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On-board hazards, part 1: fall protection

When you work on a commercial fishing vessel, on-board hazards are certainly not the only ones you have to contend with. Vessel disasters and falls overboard are responsible for more fatalities than injuries that happen on board.

On-board hazards, however, account for the majority of non-fatal injuries to U.S. commercial fishermen that require hospitalization.

In this three-part post, we will discuss three types of on-board hazards: falls, confined spaces and working with refrigerants. Let's start with falls, using a Q & A format.

Are there government standards for fall protection aboard commercial fishing vessels?

Yes. For fisheries off the West Coast and Alaska, the Coast Guard is responsible for safety standards for vessels that operate more than three miles from shore. For activities within three miles of shore (or nine miles along the Gulf Coast), the U.S. Occupational Safety and Health Administration also has certain responsibilities.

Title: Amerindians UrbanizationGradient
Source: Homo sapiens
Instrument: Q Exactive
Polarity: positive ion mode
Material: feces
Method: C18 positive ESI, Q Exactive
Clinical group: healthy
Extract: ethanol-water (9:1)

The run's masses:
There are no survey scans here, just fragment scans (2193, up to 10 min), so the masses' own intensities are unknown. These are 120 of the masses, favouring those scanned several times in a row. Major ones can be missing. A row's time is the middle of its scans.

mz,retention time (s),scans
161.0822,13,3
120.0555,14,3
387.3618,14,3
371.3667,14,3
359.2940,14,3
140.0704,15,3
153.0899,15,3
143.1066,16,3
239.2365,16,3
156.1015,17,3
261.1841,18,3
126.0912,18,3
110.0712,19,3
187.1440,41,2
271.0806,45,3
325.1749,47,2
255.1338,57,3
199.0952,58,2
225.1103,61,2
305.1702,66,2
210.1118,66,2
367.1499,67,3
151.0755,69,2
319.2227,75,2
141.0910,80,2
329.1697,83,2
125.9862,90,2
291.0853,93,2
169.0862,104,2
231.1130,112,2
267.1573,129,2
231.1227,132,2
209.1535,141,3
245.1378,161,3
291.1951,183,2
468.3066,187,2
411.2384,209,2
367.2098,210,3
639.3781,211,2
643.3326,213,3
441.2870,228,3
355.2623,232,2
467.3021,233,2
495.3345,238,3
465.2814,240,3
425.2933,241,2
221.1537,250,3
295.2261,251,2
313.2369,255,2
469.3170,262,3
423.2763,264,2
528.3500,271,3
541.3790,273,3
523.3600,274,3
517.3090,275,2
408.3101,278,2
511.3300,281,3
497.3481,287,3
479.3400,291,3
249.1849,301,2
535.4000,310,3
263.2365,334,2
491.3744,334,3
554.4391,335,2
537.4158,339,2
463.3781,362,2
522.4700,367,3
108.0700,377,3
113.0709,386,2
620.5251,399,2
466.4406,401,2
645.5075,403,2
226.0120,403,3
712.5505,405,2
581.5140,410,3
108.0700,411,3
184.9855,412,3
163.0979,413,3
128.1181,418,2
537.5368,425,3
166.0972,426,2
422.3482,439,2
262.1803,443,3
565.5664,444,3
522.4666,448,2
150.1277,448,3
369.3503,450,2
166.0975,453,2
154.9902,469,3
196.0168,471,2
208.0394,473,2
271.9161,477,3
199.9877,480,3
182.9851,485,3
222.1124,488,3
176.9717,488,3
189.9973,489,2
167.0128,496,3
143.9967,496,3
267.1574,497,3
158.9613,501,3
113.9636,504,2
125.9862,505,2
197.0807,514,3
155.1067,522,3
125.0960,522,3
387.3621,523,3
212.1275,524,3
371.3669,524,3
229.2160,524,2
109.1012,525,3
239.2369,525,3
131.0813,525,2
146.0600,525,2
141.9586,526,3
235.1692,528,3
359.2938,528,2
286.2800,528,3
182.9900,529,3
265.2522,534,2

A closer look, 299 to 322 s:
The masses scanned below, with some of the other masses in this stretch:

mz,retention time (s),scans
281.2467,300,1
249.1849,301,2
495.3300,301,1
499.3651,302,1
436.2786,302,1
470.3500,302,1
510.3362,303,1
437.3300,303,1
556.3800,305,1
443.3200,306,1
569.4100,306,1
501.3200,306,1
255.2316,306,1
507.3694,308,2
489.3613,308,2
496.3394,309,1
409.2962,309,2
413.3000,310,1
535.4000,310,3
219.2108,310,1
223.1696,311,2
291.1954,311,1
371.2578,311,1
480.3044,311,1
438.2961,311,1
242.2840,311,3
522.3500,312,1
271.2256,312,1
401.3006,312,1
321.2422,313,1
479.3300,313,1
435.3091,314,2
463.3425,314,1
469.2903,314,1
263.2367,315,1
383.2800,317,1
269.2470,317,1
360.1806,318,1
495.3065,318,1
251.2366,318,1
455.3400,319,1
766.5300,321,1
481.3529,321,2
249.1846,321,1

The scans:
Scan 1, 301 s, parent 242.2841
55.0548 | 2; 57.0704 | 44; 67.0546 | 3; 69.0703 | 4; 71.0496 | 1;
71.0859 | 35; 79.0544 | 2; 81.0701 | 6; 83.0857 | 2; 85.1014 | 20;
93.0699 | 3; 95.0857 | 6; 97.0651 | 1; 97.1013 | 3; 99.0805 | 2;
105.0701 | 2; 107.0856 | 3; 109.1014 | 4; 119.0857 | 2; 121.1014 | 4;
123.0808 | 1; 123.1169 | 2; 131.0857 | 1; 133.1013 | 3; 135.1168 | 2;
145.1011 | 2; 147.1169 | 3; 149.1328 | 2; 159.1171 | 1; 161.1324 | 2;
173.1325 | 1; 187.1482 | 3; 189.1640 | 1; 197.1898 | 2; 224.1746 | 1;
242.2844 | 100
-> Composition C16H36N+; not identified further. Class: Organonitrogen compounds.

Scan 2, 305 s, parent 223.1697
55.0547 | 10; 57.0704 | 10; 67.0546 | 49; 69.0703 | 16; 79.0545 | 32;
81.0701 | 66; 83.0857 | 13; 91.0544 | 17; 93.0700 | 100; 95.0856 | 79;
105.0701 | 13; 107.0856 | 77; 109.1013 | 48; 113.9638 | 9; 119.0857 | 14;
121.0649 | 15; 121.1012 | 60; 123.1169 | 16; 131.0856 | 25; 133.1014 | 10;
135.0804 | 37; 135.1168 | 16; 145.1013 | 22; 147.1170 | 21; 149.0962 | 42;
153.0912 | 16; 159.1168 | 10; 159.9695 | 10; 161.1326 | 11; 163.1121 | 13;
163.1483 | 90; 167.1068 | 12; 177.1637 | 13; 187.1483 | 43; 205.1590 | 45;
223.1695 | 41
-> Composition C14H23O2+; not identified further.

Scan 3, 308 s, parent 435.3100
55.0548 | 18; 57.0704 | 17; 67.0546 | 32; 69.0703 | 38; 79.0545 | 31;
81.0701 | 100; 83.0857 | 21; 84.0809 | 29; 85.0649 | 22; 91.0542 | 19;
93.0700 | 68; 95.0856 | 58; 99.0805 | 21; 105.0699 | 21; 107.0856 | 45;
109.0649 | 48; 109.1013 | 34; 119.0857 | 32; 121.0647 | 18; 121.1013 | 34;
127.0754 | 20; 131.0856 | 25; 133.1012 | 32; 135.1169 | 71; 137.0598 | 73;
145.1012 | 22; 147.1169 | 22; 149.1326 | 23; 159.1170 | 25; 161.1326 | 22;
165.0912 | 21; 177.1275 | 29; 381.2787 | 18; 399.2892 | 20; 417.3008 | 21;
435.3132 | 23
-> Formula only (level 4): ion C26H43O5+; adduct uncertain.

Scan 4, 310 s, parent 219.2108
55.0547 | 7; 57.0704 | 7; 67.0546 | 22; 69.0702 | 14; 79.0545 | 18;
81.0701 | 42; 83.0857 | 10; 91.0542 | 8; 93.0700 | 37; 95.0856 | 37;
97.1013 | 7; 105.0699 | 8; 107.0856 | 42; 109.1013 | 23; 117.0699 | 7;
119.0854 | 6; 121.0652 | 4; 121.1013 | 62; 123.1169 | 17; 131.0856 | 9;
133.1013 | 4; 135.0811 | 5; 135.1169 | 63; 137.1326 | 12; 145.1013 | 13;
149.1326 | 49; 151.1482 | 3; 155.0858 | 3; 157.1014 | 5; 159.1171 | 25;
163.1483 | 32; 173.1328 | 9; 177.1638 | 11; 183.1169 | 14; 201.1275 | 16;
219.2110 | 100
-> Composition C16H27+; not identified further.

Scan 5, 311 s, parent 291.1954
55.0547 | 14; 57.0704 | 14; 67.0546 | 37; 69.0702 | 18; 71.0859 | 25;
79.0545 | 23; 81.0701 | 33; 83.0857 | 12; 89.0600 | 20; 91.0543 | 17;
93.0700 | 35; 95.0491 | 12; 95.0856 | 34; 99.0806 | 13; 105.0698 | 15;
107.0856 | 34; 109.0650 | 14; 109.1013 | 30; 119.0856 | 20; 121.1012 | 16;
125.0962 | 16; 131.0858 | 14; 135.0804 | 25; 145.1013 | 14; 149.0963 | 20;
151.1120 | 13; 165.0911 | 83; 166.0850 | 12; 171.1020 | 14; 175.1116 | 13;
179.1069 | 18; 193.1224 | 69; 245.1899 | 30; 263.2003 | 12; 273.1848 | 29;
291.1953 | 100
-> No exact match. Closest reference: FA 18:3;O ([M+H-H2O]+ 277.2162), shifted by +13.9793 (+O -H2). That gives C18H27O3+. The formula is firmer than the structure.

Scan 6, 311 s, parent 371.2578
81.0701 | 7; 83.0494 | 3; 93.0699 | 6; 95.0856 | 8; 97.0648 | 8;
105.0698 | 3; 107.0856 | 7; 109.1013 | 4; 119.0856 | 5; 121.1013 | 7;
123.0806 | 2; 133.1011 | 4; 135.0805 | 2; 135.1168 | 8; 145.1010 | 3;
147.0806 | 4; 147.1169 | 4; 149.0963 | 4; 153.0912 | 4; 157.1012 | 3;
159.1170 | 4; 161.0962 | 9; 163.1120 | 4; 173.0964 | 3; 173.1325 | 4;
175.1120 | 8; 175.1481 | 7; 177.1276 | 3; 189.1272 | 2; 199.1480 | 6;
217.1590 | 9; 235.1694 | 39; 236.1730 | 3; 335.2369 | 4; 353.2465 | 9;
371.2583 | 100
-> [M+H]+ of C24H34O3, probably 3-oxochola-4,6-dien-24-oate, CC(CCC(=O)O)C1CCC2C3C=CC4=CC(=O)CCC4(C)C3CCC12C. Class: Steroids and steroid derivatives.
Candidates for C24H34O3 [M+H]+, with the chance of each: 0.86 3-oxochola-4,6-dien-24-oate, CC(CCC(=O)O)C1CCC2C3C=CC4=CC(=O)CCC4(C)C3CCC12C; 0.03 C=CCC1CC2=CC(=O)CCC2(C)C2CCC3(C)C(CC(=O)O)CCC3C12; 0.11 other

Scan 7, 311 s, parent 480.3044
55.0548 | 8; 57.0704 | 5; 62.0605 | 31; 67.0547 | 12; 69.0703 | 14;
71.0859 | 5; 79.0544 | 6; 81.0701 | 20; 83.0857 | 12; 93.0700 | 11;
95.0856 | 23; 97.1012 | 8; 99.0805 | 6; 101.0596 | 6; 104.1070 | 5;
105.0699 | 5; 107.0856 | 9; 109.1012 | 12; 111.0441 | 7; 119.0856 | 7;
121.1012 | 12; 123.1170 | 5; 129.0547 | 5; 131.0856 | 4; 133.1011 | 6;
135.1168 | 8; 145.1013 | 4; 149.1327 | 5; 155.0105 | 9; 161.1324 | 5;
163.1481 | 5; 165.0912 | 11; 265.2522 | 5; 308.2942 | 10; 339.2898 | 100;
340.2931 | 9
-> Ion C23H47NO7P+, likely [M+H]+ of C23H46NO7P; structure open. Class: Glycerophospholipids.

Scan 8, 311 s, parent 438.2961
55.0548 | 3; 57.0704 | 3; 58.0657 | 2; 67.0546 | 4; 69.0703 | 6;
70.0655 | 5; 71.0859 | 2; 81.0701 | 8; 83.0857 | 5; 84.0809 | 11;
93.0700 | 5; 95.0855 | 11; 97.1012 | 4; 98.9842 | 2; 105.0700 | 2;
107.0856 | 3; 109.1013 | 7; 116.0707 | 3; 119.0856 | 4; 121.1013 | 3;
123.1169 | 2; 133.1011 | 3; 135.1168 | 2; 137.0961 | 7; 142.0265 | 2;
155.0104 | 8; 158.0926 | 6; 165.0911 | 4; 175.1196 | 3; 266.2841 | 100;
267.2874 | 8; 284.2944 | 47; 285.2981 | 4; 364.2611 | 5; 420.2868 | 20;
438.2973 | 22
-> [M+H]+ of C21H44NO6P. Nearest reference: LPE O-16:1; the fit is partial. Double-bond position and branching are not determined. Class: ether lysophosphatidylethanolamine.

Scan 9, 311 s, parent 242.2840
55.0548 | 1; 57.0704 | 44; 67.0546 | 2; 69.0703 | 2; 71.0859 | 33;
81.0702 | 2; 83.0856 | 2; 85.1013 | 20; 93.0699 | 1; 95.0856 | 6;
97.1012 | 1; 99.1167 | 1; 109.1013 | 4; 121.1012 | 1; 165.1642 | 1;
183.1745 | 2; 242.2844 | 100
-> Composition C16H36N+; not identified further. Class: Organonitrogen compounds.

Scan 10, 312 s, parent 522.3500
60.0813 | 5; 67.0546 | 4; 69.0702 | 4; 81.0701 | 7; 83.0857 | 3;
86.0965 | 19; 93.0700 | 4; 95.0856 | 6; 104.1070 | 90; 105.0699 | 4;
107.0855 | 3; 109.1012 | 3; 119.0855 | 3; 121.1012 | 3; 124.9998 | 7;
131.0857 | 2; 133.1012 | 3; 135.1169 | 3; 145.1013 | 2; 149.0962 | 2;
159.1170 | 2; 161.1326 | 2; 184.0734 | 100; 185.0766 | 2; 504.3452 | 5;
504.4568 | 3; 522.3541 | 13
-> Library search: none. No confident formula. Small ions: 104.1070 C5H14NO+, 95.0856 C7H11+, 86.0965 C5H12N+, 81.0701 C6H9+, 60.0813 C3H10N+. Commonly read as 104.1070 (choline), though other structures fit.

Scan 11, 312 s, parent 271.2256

What type of work practices can protect against possible falls?

When the deck gets wet, it can lead to many slips and falls. This is especially true when rolling seas cause the deck to pitch and roll. It is therefore very important that vessel operators take reasonable steps to try to keep the deck clear.

Another key task is to identify fall hazards in advance, before the seas get rough and the work gets heavy. Work platforms and staging areas that are five or more feet above deck must have appropriate guardrails, ropes or other restraints. There are similar regulations for open hatches.

Use of proper equipment is very important in protecting against falls. For example, federal regulations require fall-restraint and fall-arrest systems, such as a fixed lanyard, in certain situations. Merely having a rope around a worker's waist is not necessarily enough to provide proper fall protection.

Is there a significant risk of falling when boarding a vessel?

Absolutely. That is why a well established fall-protection practice is to designate a secure ladder or gangway for boarding.

What about protecting against falls when working in heavy weather?

No matter how well you prepare, it can get rough out there on the water. But following safety protocols can help minimize the number of falls. And if you are injured in a fall, there are legal avenues for pursuing just compensation.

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